Ted About Town
MP Ted Hsu presents Battle of Normandy 70th Anniversary medallion to Kingston WWII Veteran Mr. William Webb
August 13, 2014
Kingston and the Islands MP Ted Hsu issues the following statement:
“I invite you to join me as I present Kingston resident and WWII veteran Mr. William Webb, with a Battle of Normandy 70th anniversary medallion in commemoration of his service to Canada in the Battle of Normandy. The ceremony will take place at the Waterford Retirement Residence at 11:30am on Saturday, August 16, 2014 in the St. Lawrence Lounge.
It is with great honour that I present Mr. Webb with this medallion as he was unable to attend the presentation ceremony in France on June 7 of this year. Veterans Affairs Canada has made special arrangements with the Regional Council of Basse-Normandie and the Normandie Mémoire association to ensure Canadian veterans receive the medallion. Initially, Mr. Webb wasn’t aware of his eligibility to receive the medallion until his daughter learned about it and advocated on his behalf. I am pleased that my constituency office was able to assist.
Mr. Webb arrived at Juno Beach on June 6th, 1944, and was wounded in his left arm from a mortar bomb while riding in a mortar carrier on June 7th. When doctors advised amputation, Mr. Webb refused. In the confusion of battle, Mr. Webb’s chart was incorrectly marked ‘Patient refuses treatment,’ despite only having rejected amputation. As a result, Mr. Webb suffered from gangrene.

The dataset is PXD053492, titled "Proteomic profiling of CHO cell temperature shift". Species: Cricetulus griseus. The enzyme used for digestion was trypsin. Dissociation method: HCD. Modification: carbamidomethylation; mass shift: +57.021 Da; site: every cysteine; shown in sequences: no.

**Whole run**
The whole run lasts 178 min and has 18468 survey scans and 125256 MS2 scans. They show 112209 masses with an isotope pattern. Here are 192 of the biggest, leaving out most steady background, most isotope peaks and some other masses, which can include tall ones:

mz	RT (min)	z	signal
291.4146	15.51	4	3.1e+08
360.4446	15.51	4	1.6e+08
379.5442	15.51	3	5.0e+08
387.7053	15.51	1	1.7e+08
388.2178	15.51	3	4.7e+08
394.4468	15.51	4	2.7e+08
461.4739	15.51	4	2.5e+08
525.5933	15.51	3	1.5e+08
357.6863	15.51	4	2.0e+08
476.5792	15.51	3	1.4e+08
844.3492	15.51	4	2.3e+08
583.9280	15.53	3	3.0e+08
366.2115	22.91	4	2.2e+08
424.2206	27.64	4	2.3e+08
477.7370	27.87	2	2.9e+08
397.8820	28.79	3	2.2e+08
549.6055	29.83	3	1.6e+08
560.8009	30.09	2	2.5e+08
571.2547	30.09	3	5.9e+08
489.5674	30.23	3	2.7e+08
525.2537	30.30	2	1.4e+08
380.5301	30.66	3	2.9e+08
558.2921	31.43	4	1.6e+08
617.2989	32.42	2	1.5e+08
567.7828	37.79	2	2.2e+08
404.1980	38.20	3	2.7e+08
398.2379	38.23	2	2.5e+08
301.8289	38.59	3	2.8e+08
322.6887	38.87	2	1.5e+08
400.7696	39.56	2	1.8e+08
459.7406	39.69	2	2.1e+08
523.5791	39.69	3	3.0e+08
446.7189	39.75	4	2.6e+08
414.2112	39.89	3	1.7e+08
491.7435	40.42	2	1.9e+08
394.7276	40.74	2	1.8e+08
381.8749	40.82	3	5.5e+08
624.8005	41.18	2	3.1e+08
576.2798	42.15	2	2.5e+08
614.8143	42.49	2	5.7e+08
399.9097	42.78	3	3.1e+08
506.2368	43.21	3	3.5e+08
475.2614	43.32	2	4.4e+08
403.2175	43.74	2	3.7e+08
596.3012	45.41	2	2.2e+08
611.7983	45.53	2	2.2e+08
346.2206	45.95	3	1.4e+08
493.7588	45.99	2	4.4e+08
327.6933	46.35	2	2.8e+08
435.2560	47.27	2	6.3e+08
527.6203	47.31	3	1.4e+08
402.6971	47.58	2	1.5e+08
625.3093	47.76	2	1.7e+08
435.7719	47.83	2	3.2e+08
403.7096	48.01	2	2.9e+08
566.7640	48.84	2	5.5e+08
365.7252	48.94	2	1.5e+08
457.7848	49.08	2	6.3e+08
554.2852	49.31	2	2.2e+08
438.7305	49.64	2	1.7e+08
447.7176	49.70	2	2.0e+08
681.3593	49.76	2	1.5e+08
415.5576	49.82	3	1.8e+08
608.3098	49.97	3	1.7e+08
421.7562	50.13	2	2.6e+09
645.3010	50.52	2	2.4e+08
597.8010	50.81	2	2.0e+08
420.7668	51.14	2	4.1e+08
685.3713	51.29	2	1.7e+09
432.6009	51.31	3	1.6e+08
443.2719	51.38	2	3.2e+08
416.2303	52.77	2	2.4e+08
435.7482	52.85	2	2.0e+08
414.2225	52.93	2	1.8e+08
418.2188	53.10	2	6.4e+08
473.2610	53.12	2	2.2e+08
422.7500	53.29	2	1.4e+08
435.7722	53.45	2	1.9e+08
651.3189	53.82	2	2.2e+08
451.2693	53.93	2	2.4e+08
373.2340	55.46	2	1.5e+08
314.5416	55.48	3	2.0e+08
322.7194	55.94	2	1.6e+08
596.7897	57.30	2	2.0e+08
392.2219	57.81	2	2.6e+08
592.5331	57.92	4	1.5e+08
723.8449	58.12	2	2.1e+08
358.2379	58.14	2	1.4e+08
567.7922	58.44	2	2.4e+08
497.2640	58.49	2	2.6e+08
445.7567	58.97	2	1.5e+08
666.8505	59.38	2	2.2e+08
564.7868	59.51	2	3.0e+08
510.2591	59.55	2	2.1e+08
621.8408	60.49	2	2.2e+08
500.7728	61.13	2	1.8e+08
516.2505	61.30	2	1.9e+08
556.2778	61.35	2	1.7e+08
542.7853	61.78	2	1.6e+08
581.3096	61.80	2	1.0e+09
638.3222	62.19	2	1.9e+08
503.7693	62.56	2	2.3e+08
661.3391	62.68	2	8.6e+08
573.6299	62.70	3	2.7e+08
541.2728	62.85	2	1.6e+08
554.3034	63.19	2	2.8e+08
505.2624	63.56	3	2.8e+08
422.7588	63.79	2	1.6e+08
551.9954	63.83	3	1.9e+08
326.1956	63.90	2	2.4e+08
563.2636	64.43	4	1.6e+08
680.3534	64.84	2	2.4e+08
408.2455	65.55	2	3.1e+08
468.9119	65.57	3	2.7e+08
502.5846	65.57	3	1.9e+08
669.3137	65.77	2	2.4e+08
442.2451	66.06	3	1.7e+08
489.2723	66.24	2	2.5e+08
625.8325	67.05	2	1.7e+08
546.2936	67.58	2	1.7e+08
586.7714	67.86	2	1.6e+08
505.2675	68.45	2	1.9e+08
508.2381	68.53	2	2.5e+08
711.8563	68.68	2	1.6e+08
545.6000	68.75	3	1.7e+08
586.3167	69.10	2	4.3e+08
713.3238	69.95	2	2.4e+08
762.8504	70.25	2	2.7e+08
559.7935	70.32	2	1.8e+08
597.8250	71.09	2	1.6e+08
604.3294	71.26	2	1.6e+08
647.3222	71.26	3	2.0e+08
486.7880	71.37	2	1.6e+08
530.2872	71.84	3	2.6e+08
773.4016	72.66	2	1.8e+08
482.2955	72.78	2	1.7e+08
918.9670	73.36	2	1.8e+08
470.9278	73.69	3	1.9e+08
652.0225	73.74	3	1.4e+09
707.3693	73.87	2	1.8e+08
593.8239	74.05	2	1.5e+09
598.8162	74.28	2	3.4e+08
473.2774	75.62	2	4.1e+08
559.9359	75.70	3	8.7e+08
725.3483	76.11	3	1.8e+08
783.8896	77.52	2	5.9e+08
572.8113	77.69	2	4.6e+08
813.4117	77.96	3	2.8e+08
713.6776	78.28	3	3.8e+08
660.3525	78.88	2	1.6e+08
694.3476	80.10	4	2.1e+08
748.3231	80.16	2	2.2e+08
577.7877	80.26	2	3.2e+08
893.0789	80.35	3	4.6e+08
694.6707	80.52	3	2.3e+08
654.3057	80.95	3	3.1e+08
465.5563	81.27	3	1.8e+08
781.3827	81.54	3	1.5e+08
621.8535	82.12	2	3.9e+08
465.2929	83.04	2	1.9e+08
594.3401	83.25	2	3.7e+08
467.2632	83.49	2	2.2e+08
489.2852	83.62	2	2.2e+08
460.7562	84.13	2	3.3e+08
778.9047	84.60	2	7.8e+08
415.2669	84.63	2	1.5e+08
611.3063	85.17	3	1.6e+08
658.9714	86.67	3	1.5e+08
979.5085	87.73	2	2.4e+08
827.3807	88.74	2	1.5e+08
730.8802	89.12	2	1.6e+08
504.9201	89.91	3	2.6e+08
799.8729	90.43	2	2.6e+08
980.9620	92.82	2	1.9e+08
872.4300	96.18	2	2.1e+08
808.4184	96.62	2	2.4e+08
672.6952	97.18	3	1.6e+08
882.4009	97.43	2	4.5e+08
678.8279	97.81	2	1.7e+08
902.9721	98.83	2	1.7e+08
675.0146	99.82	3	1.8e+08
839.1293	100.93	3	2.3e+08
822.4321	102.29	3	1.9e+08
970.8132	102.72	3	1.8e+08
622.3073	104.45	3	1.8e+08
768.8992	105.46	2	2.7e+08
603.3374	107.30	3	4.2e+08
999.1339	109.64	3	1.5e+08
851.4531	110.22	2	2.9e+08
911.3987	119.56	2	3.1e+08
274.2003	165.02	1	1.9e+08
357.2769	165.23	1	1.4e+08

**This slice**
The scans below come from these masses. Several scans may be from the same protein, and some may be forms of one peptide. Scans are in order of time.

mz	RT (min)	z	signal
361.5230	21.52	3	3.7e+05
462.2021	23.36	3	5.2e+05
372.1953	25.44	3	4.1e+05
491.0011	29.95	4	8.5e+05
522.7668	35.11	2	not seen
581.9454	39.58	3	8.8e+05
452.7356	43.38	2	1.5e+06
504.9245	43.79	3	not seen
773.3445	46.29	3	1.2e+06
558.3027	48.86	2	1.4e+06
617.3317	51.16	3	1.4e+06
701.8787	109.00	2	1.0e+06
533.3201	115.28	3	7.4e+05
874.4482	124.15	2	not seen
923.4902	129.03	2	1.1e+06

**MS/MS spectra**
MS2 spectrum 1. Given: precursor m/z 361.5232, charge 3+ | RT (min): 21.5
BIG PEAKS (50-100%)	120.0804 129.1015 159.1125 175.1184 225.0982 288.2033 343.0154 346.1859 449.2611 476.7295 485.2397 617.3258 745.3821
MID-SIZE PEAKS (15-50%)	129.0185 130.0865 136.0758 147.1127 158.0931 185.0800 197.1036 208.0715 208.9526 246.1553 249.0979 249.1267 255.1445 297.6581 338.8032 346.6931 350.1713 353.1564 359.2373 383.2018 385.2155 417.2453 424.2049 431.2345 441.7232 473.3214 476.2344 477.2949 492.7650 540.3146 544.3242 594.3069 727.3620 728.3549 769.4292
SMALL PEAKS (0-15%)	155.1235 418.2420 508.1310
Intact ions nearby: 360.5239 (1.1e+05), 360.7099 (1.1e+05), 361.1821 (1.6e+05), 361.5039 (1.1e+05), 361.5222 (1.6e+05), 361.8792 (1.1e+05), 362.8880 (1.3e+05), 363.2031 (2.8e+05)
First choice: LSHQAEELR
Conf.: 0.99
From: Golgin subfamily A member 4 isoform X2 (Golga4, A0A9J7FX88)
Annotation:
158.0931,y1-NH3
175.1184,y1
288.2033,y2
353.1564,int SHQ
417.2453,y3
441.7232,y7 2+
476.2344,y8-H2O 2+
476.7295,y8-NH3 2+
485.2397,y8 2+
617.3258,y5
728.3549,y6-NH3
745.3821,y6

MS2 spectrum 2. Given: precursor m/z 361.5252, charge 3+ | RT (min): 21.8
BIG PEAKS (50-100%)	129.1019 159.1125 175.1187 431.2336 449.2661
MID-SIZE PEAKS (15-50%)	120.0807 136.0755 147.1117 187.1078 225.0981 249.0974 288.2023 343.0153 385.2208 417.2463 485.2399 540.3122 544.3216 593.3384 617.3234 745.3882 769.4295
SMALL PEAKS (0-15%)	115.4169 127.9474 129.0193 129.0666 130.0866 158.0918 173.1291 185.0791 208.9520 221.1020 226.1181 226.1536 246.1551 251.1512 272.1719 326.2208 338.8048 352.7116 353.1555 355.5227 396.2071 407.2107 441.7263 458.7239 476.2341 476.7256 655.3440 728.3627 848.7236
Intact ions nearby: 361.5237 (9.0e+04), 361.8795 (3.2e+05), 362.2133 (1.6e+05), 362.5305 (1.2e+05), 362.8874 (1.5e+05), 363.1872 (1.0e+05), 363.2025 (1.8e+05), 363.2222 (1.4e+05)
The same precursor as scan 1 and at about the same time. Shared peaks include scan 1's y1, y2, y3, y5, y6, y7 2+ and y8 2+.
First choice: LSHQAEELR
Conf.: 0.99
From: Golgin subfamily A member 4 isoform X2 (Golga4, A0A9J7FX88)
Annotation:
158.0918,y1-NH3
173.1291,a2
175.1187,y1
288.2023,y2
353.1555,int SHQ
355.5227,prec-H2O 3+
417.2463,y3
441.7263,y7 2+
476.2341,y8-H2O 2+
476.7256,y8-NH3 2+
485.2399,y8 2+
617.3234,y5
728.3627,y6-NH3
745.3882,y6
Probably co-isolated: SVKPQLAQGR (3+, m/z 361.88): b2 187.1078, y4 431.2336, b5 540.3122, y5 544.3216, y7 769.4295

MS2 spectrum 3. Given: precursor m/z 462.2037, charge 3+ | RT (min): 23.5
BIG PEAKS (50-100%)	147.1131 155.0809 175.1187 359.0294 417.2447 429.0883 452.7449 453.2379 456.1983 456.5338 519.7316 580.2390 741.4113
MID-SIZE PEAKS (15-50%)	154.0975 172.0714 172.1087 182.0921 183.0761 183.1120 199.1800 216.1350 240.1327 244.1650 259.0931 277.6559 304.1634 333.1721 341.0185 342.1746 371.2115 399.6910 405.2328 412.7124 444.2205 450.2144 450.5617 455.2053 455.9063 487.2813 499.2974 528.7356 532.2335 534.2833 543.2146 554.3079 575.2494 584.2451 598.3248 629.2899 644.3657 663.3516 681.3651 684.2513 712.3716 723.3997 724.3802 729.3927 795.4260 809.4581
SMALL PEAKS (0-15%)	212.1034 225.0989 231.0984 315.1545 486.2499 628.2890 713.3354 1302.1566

With determination to stay alive, Webb was transported to the Eleventh General Field Hospital in Taplow, England where he received extensive treatment after the head nurse realized Webb’s company commander was her husband. After undergoing 7 operations, his arm was saved. It wasn’t long until he was granted temporary leave, during which he married the love of his life, Peggy. At the ceremony this Saturday, I will present a congratulatory certificate to William and Peggy as they are celebrating their 70th wedding anniversary this 26th of August. The Webb family includes 4 children, ten grandchildren and 5 great grandchildren.
Mr. William Webb exemplifies the courage, resilience and strength that Canadian war veterans demonstrated while fighting on D-Day and in the Battle of Normandy. I thank him for his service and am honoured to congratulate him on this double anniversary.”
I had a great time this Canada Day!